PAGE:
Job openings in Singapore have declined – and there were only 94 vacancies for every 100 unemployed people in June

Job openings in Singapore have declined, only 94 vacancies for every 100 unemployed people in June.
SPH

The number of job vacancies declined as resident and citizen unemployment rates inched upwards in June, the Ministry of Manpower (MOM) revealed in its second quarter labour market report on Thursday (Sept 12).

The ministry said in its report that hiring sentiments had turned cautious, and that there were fewer job vacancies than unemployed individuals for the first time since December 2017.

The number of job vacancies has taken a plunge since December 2018.
Ministry of Manpower

Job vacancies also declined for the second consecutive quarter. Seasonally adjusted, there were 47,700 vacancies in June, down from 57,100 in March.

This meant that there were only 94 vacancies open for every 100 unemployed people in June. 

Resident and citizen unemployment rates continue to inch up in the second quarter of 2019.
Ministry of Manpower

There was a total of 72,400 permanent residents and 64,400 citizens that were unemployed in June, higher than the numbers in March (69,700 and 62,200 respectively). 

This made it the third consecutive quarter that the seasonally-adjusted unemployment rate for citizens has risen: from 3.2 per cent in March to 3.3 per cent in June. However, the overall unemployment rate for Singaporeans and permanent residents combined remained stable at 2.2 per cent. Resident long-term unemployment rate also remained unchanged from March to June.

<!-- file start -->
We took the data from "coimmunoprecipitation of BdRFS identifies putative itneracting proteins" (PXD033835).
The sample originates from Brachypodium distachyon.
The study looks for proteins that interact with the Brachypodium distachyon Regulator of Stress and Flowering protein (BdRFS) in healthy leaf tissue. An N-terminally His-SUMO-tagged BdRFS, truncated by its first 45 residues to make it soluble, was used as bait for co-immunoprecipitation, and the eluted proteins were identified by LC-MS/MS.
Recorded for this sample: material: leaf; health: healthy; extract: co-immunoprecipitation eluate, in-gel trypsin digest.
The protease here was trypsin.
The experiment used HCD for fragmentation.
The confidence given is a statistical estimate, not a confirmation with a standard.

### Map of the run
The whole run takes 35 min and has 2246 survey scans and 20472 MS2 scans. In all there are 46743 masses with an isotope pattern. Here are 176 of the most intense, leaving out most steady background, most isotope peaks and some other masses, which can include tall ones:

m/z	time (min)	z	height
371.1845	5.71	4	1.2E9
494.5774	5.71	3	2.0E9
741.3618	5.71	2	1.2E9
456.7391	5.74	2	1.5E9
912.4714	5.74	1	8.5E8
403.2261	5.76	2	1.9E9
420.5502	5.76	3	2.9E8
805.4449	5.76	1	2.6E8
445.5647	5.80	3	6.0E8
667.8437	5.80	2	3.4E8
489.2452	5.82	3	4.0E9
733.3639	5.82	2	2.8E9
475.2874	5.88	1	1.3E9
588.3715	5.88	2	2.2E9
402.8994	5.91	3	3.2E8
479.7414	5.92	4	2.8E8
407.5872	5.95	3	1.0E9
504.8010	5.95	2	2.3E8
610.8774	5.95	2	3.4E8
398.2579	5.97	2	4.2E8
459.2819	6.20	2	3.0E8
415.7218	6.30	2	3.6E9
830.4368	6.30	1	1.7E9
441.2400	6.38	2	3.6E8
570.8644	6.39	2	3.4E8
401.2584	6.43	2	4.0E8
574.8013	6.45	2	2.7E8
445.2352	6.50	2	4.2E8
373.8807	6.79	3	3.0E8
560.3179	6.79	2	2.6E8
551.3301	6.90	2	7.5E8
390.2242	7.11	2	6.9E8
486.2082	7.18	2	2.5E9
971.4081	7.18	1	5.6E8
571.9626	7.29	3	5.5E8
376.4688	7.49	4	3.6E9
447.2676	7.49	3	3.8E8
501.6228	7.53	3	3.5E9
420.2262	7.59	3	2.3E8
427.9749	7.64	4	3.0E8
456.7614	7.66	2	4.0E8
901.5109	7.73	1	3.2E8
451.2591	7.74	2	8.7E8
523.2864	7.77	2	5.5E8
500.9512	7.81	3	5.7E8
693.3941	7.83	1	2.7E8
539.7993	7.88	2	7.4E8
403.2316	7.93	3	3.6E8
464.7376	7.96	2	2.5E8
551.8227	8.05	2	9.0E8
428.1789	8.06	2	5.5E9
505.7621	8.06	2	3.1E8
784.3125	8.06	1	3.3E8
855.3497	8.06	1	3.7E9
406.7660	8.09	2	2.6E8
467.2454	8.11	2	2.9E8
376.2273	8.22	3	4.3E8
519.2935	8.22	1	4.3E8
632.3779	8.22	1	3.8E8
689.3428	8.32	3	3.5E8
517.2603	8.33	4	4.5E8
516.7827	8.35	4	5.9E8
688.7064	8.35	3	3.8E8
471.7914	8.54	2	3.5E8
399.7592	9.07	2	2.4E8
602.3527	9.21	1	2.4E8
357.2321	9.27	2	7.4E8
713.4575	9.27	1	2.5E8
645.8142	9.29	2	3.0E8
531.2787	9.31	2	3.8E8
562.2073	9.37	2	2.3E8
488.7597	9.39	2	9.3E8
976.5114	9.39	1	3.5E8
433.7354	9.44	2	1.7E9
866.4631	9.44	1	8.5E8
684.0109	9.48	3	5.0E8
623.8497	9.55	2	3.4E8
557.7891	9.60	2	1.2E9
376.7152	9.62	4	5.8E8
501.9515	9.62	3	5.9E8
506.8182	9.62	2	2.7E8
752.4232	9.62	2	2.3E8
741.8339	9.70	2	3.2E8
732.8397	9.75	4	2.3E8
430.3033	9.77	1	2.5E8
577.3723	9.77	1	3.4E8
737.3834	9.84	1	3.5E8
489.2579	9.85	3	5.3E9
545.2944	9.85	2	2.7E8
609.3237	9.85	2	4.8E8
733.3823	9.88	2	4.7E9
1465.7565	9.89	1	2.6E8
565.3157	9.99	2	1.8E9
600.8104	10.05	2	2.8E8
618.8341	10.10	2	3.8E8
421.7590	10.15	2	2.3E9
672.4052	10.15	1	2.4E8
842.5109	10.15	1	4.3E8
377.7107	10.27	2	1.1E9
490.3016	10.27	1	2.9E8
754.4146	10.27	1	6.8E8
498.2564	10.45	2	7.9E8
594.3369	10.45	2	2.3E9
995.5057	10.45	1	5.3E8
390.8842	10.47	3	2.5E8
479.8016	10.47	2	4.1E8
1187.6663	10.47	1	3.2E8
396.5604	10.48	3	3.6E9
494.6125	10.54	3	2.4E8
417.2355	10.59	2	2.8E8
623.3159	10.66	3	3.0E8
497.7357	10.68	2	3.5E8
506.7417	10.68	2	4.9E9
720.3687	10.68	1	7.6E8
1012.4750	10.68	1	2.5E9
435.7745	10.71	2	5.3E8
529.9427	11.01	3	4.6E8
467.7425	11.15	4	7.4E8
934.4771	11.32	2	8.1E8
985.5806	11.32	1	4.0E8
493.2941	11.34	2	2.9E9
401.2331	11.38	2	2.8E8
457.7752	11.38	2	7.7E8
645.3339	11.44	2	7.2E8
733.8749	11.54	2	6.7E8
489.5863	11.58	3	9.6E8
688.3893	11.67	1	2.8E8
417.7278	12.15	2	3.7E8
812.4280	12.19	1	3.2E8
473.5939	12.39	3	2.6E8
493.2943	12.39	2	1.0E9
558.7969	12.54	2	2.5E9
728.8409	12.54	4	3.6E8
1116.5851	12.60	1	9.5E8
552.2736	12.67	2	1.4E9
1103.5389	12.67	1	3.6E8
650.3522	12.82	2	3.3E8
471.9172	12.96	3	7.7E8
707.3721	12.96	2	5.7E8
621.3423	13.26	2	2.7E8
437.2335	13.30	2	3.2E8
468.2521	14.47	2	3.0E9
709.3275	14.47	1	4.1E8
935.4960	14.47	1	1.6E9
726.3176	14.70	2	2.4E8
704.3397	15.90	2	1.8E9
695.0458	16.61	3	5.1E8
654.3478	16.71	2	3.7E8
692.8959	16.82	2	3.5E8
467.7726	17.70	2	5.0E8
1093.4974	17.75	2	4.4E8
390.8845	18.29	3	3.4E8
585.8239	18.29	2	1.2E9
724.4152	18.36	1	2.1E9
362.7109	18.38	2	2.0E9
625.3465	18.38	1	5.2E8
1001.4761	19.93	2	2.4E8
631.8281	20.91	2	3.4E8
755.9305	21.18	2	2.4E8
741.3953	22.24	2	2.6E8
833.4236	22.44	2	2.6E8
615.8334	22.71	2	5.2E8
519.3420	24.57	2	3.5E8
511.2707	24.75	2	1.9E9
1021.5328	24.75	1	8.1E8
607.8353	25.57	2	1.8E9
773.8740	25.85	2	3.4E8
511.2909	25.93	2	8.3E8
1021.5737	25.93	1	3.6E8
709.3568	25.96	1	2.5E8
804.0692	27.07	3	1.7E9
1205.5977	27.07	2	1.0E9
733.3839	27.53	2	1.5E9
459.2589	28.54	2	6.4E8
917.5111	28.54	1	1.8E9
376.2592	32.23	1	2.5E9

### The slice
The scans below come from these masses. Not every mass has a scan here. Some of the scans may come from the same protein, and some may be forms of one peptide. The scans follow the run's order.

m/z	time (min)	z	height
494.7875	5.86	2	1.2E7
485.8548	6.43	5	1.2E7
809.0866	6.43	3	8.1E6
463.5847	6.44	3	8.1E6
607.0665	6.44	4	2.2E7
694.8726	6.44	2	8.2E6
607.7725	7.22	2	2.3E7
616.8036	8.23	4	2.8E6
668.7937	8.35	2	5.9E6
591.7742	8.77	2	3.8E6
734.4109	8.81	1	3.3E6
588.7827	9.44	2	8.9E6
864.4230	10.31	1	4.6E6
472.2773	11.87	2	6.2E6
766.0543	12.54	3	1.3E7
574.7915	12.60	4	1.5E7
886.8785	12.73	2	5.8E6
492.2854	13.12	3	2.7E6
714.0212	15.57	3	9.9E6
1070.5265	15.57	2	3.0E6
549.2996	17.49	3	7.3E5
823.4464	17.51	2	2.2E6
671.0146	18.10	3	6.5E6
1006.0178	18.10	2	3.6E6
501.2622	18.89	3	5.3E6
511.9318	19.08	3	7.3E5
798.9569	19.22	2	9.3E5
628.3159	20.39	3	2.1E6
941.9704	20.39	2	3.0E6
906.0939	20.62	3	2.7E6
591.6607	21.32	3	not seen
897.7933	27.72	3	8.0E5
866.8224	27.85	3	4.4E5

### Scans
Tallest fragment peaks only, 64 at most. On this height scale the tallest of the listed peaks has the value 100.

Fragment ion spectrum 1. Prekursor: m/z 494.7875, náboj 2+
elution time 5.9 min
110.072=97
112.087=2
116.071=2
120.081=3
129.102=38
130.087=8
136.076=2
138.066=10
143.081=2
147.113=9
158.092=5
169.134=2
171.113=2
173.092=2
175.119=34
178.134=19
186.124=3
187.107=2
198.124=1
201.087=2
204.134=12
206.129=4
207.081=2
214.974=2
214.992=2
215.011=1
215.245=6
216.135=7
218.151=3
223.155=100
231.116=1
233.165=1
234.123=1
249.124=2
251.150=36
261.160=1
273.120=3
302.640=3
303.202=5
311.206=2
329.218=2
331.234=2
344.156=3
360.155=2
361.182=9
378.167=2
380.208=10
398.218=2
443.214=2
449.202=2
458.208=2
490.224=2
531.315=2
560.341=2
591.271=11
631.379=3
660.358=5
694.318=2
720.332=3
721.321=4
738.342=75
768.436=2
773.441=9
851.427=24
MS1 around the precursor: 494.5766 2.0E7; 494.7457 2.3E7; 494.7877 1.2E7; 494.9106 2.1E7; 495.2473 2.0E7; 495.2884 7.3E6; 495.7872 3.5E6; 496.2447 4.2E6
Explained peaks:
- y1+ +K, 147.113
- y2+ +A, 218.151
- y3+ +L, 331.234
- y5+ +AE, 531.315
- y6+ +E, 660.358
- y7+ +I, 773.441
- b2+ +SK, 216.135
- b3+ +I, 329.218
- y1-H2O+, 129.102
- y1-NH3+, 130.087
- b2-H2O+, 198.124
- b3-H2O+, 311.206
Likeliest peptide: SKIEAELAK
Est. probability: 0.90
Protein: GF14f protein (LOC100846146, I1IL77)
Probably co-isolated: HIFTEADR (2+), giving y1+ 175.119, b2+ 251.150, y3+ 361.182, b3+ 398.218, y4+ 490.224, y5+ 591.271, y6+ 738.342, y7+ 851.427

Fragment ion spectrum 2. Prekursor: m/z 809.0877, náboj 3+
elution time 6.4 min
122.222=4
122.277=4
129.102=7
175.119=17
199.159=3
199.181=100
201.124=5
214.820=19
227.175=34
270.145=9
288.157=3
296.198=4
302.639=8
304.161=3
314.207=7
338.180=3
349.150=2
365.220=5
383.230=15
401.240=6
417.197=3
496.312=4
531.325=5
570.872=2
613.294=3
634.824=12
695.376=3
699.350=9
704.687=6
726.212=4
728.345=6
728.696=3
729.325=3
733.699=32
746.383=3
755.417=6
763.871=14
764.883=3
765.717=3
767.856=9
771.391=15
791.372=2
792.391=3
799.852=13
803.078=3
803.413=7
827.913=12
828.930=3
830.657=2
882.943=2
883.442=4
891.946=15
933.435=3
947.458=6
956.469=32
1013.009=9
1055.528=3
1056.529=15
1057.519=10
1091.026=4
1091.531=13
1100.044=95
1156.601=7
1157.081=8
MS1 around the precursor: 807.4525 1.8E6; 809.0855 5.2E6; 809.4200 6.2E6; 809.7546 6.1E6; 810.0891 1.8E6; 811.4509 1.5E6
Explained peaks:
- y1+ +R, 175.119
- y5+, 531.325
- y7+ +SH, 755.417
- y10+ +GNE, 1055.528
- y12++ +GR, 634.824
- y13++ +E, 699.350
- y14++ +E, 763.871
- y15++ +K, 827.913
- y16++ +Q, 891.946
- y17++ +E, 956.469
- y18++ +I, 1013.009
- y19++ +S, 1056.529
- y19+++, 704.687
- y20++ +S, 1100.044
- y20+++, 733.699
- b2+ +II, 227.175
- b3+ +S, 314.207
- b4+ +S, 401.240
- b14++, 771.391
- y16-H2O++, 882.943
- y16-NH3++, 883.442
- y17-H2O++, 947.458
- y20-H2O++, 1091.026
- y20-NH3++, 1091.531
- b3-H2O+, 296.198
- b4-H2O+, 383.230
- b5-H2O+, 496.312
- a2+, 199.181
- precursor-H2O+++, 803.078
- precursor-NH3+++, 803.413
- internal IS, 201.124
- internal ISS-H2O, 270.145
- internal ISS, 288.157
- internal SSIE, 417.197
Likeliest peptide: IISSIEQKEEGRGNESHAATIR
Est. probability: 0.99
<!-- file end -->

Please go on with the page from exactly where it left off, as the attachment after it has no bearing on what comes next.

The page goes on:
The rate of re-entry has hit a low, even though there were fewer retrenchments
Ministry of Manpower

Even though there were fewer retrenchments this year, the rate of re-entry into employment declined to 60 per cent in the second quarter, down from 66.4 per cent in the first quarter. This makes it similar to the rate that was observed in the first quarter of 2018 (61 per cent). 

In a technical note accompanying the report, MOM said that employers had been using temporary arrangements instead of retrenchments to manage labour costs. 

This includes short work-week or temporary layoff arrangements. A short work week involves employees working for fewer hours each day or fewer days each week, while temporary layoffs involve employees being asked to not go to work for a short period of time. 

These arrangements are usually due to a lack of sufficient work, and employees are able to resume work as per normal once business picks back up. 

Management consultant company Kelly Services managing director Foo See Yang said the arrangements help companies retain experienced talent while also reiterating their commitment towards their employees. 

“As such, upskilling of employees becomes an operational imperative. This will ensure that employees continue to learn to deliver the desired impact,” he added. “It is incumbent upon organisations to offer these transformative opportunities to all employees.” 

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